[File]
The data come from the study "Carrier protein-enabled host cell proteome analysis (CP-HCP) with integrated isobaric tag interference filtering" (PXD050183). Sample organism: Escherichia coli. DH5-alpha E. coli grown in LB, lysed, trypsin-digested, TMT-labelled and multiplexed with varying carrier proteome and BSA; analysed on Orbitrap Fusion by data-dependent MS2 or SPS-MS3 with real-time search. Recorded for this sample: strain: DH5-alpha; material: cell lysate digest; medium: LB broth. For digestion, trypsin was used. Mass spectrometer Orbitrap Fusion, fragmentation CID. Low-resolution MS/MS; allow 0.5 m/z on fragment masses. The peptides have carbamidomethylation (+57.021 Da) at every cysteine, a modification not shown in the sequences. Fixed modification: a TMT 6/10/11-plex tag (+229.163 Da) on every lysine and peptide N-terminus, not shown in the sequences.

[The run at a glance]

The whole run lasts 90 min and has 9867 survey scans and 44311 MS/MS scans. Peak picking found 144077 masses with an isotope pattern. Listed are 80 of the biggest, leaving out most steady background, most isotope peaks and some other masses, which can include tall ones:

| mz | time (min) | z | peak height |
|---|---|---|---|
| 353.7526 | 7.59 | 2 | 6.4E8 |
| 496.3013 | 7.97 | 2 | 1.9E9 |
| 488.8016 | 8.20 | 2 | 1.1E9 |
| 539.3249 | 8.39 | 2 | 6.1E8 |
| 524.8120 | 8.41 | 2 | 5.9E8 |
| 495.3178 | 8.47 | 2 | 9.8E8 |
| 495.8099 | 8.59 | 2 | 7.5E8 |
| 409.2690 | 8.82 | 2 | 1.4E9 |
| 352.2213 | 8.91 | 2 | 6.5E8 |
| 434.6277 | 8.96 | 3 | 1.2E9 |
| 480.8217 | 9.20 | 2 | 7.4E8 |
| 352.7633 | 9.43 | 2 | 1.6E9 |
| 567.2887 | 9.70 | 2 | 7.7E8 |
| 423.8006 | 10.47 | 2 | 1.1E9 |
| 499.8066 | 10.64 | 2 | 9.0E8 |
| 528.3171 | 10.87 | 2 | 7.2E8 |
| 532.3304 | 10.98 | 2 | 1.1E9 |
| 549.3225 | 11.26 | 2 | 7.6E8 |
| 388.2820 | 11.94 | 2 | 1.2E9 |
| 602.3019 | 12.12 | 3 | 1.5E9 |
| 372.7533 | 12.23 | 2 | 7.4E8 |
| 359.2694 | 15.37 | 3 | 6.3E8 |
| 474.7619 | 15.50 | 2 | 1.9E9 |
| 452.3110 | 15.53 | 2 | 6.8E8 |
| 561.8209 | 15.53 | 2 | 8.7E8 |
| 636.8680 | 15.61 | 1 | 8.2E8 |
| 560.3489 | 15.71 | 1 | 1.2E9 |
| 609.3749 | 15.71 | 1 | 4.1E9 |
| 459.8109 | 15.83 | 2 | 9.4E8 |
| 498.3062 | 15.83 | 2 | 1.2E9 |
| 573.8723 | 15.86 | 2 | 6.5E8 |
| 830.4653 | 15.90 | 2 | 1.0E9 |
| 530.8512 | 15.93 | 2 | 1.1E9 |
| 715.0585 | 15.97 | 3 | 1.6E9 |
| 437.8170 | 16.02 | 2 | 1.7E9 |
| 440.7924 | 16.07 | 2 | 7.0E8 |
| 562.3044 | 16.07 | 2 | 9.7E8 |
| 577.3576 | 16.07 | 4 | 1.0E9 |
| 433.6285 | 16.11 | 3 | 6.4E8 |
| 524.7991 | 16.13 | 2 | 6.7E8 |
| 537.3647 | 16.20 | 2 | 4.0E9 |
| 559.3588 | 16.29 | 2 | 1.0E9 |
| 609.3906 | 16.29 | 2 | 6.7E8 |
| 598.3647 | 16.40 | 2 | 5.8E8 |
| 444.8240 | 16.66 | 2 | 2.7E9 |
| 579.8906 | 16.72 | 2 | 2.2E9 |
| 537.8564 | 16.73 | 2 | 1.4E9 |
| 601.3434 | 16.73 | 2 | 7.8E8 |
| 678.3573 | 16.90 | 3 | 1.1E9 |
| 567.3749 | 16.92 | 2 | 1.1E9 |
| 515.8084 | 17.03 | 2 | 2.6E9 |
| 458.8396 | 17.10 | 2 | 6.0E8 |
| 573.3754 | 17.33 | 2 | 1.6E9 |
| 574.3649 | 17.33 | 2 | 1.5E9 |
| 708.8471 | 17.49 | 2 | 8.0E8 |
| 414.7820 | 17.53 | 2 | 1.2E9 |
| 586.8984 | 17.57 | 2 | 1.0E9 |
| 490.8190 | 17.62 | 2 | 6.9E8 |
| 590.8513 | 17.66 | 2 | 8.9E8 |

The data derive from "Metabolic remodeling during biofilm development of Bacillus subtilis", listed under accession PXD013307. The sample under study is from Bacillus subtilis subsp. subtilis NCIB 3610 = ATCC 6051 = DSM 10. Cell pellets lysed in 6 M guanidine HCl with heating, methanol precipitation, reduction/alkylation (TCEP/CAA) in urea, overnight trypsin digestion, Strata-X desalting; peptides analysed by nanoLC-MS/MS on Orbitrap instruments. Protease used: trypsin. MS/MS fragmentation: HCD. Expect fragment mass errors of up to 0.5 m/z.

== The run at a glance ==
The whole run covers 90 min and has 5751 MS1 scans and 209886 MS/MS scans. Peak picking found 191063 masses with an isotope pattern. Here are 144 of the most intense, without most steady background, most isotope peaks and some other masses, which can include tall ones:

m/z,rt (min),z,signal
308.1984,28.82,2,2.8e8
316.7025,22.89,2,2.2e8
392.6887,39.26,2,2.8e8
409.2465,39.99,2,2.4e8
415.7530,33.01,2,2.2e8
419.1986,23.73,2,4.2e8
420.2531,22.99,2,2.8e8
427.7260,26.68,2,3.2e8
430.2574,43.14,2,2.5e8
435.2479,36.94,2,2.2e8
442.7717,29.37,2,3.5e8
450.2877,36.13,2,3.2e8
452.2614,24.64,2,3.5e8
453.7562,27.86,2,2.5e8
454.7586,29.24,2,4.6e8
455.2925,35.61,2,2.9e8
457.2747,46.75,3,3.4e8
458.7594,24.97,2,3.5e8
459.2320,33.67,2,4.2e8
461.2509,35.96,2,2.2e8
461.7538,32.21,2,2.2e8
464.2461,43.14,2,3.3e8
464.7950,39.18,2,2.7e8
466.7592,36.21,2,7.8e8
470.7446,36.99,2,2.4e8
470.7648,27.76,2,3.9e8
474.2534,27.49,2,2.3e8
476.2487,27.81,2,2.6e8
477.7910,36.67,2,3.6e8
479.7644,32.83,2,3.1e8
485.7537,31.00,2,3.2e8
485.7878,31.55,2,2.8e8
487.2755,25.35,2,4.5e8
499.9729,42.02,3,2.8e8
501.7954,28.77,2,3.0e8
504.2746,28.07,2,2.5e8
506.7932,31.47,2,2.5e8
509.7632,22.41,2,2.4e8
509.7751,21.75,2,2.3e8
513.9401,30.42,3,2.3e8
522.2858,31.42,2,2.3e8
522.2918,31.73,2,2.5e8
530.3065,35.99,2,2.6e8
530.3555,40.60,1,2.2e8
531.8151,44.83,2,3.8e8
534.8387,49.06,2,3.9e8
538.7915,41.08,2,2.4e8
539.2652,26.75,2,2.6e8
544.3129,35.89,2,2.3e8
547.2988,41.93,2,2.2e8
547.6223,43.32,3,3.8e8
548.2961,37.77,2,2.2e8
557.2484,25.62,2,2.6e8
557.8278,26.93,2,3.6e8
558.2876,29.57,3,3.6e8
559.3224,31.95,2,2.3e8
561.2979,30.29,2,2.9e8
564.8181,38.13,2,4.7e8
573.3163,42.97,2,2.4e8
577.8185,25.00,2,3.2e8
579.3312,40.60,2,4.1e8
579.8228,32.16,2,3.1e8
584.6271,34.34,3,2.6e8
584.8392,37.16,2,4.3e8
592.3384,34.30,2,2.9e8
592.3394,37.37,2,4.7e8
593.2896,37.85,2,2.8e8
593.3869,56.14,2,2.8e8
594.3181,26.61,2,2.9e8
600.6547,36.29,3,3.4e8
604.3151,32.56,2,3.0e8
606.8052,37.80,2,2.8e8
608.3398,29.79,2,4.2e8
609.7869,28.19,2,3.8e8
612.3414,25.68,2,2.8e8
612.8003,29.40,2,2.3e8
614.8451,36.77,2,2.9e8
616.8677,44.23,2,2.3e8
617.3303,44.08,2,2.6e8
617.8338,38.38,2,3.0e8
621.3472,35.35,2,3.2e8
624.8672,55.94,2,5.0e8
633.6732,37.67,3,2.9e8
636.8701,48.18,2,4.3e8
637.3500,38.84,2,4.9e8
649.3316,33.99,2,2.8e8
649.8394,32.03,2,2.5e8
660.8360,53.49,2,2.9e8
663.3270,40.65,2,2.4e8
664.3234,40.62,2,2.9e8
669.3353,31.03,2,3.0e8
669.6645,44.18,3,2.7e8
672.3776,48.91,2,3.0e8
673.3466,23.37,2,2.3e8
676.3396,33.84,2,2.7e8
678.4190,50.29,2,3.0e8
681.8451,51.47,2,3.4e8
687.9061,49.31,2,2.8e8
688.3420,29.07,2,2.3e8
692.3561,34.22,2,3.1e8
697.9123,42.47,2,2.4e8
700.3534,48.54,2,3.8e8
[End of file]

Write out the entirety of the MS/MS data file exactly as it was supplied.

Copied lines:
The data come from the study "Carrier protein-enabled host cell proteome analysis (CP-HCP) with integrated isobaric tag interference filtering" (PXD050183). Sample organism: Escherichia coli. DH5-alpha E. coli grown in LB, lysed, trypsin-digested, TMT-labelled and multiplexed with varying carrier proteome and BSA; analysed on Orbitrap Fusion by data-dependent MS2 or SPS-MS3 with real-time search. Recorded for this sample: strain: DH5-alpha; material: cell lysate digest; medium: LB broth. For digestion, trypsin was used. Mass spectrometer Orbitrap Fusion, fragmentation CID. Low-resolution MS/MS; allow 0.5 m/z on fragment masses. The peptides have carbamidomethylation (+57.021 Da) at every cysteine, a modification not shown in the sequences. Fixed modification: a TMT 6/10/11-plex tag (+229.163 Da) on every lysine and peptide N-terminus, not shown in the sequences.

[The run at a glance]

The whole run lasts 90 min and has 9867 survey scans and 44311 MS/MS scans. Peak picking found 144077 masses with an isotope pattern. Listed are 80 of the biggest, leaving out most steady background, most isotope peaks and some other masses, which can include tall ones:

| mz | time (min) | z | peak height |
|---|---|---|---|
| 353.7526 | 7.59 | 2 | 6.4E8 |
| 496.3013 | 7.97 | 2 | 1.9E9 |
| 488.8016 | 8.20 | 2 | 1.1E9 |
| 539.3249 | 8.39 | 2 | 6.1E8 |
| 524.8120 | 8.41 | 2 | 5.9E8 |
| 495.3178 | 8.47 | 2 | 9.8E8 |
| 495.8099 | 8.59 | 2 | 7.5E8 |
| 409.2690 | 8.82 | 2 | 1.4E9 |
| 352.2213 | 8.91 | 2 | 6.5E8 |
| 434.6277 | 8.96 | 3 | 1.2E9 |
| 480.8217 | 9.20 | 2 | 7.4E8 |
| 352.7633 | 9.43 | 2 | 1.6E9 |
| 567.2887 | 9.70 | 2 | 7.7E8 |
| 423.8006 | 10.47 | 2 | 1.1E9 |
| 499.8066 | 10.64 | 2 | 9.0E8 |
| 528.3171 | 10.87 | 2 | 7.2E8 |
| 532.3304 | 10.98 | 2 | 1.1E9 |
| 549.3225 | 11.26 | 2 | 7.6E8 |
| 388.2820 | 11.94 | 2 | 1.2E9 |
| 602.3019 | 12.12 | 3 | 1.5E9 |
| 372.7533 | 12.23 | 2 | 7.4E8 |
| 359.2694 | 15.37 | 3 | 6.3E8 |
| 474.7619 | 15.50 | 2 | 1.9E9 |
| 452.3110 | 15.53 | 2 | 6.8E8 |
| 561.8209 | 15.53 | 2 | 8.7E8 |
| 636.8680 | 15.61 | 1 | 8.2E8 |
| 560.3489 | 15.71 | 1 | 1.2E9 |
| 609.3749 | 15.71 | 1 | 4.1E9 |
| 459.8109 | 15.83 | 2 | 9.4E8 |
| 498.3062 | 15.83 | 2 | 1.2E9 |
| 573.8723 | 15.86 | 2 | 6.5E8 |
| 830.4653 | 15.90 | 2 | 1.0E9 |
| 530.8512 | 15.93 | 2 | 1.1E9 |
| 715.0585 | 15.97 | 3 | 1.6E9 |
| 437.8170 | 16.02 | 2 | 1.7E9 |
| 440.7924 | 16.07 | 2 | 7.0E8 |
| 562.3044 | 16.07 | 2 | 9.7E8 |
| 577.3576 | 16.07 | 4 | 1.0E9 |
| 433.6285 | 16.11 | 3 | 6.4E8 |
| 524.7991 | 16.13 | 2 | 6.7E8 |
| 537.3647 | 16.20 | 2 | 4.0E9 |
| 559.3588 | 16.29 | 2 | 1.0E9 |
| 609.3906 | 16.29 | 2 | 6.7E8 |
| 598.3647 | 16.40 | 2 | 5.8E8 |
| 444.8240 | 16.66 | 2 | 2.7E9 |
| 579.8906 | 16.72 | 2 | 2.2E9 |
| 537.8564 | 16.73 | 2 | 1.4E9 |
| 601.3434 | 16.73 | 2 | 7.8E8 |
| 678.3573 | 16.90 | 3 | 1.1E9 |
| 567.3749 | 16.92 | 2 | 1.1E9 |
| 515.8084 | 17.03 | 2 | 2.6E9 |
| 458.8396 | 17.10 | 2 | 6.0E8 |
| 573.3754 | 17.33 | 2 | 1.6E9 |
| 574.3649 | 17.33 | 2 | 1.5E9 |
| 708.8471 | 17.49 | 2 | 8.0E8 |
| 414.7820 | 17.53 | 2 | 1.2E9 |
| 586.8984 | 17.57 | 2 | 1.0E9 |
| 490.8190 | 17.62 | 2 | 6.9E8 |
| 590.8513 | 17.66 | 2 | 8.9E8 |

The data derive from "Metabolic remodeling during biofilm development of Bacillus subtilis", listed under accession PXD013307. The sample under study is from Bacillus subtilis subsp. subtilis NCIB 3610 = ATCC 6051 = DSM 10. Cell pellets lysed in 6 M guanidine HCl with heating, methanol precipitation, reduction/alkylation (TCEP/CAA) in urea, overnight trypsin digestion, Strata-X desalting; peptides analysed by nanoLC-MS/MS on Orbitrap instruments. Protease used: trypsin. MS/MS fragmentation: HCD. Expect fragment mass errors of up to 0.5 m/z.

== The run at a glance ==
The whole run covers 90 min and has 5751 MS1 scans and 209886 MS/MS scans. Peak picking found 191063 masses with an isotope pattern. Here are 144 of the most intense, without most steady background, most isotope peaks and some other masses, which can include tall ones:

m/z,rt (min),z,signal
308.1984,28.82,2,2.8e8
316.7025,22.89,2,2.2e8
392.6887,39.26,2,2.8e8
409.2465,39.99,2,2.4e8
415.7530,33.01,2,2.2e8
419.1986,23.73,2,4.2e8
420.2531,22.99,2,2.8e8
427.7260,26.68,2,3.2e8
430.2574,43.14,2,2.5e8
435.2479,36.94,2,2.2e8
442.7717,29.37,2,3.5e8
450.2877,36.13,2,3.2e8
452.2614,24.64,2,3.5e8
453.7562,27.86,2,2.5e8
454.7586,29.24,2,4.6e8
455.2925,35.61,2,2.9e8
457.2747,46.75,3,3.4e8
458.7594,24.97,2,3.5e8
459.2320,33.67,2,4.2e8
461.2509,35.96,2,2.2e8
461.7538,32.21,2,2.2e8
464.2461,43.14,2,3.3e8
464.7950,39.18,2,2.7e8
466.7592,36.21,2,7.8e8
470.7446,36.99,2,2.4e8
470.7648,27.76,2,3.9e8
474.2534,27.49,2,2.3e8
476.2487,27.81,2,2.6e8
477.7910,36.67,2,3.6e8
479.7644,32.83,2,3.1e8
485.7537,31.00,2,3.2e8
485.7878,31.55,2,2.8e8
487.2755,25.35,2,4.5e8
499.9729,42.02,3,2.8e8
501.7954,28.77,2,3.0e8
504.2746,28.07,2,2.5e8
506.7932,31.47,2,2.5e8
509.7632,22.41,2,2.4e8
509.7751,21.75,2,2.3e8
513.9401,30.42,3,2.3e8
522.2858,31.42,2,2.3e8
522.2918,31.73,2,2.5e8
530.3065,35.99,2,2.6e8
530.3555,40.60,1,2.2e8
531.8151,44.83,2,3.8e8
534.8387,49.06,2,3.9e8
538.7915,41.08,2,2.4e8
539.2652,26.75,2,2.6e8
544.3129,35.89,2,2.3e8
547.2988,41.93,2,2.2e8
547.6223,43.32,3,3.8e8
548.2961,37.77,2,2.2e8
557.2484,25.62,2,2.6e8
557.8278,26.93,2,3.6e8
558.2876,29.57,3,3.6e8
559.3224,31.95,2,2.3e8
561.2979,30.29,2,2.9e8
564.8181,38.13,2,4.7e8
573.3163,42.97,2,2.4e8
577.8185,25.00,2,3.2e8
579.3312,40.60,2,4.1e8
579.8228,32.16,2,3.1e8
584.6271,34.34,3,2.6e8
584.8392,37.16,2,4.3e8
592.3384,34.30,2,2.9e8
592.3394,37.37,2,4.7e8
593.2896,37.85,2,2.8e8
593.3869,56.14,2,2.8e8
594.3181,26.61,2,2.9e8
600.6547,36.29,3,3.4e8
604.3151,32.56,2,3.0e8
606.8052,37.80,2,2.8e8
608.3398,29.79,2,4.2e8
609.7869,28.19,2,3.8e8
612.3414,25.68,2,2.8e8
612.8003,29.40,2,2.3e8
614.8451,36.77,2,2.9e8
616.8677,44.23,2,2.3e8
617.3303,44.08,2,2.6e8
617.8338,38.38,2,3.0e8
621.3472,35.35,2,3.2e8
624.8672,55.94,2,5.0e8
633.6732,37.67,3,2.9e8
636.8701,48.18,2,4.3e8
637.3500,38.84,2,4.9e8
649.3316,33.99,2,2.8e8
649.8394,32.03,2,2.5e8
660.8360,53.49,2,2.9e8
663.3270,40.65,2,2.4e8
664.3234,40.62,2,2.9e8
669.3353,31.03,2,3.0e8
669.6645,44.18,3,2.7e8
672.3776,48.91,2,3.0e8
673.3466,23.37,2,2.3e8
676.3396,33.84,2,2.7e8
678.4190,50.29,2,3.0e8
681.8451,51.47,2,3.4e8
687.9061,49.31,2,2.8e8
688.3420,29.07,2,2.3e8
692.3561,34.22,2,3.1e8
697.9123,42.47,2,2.4e8
700.3534,48.54,2,3.8e8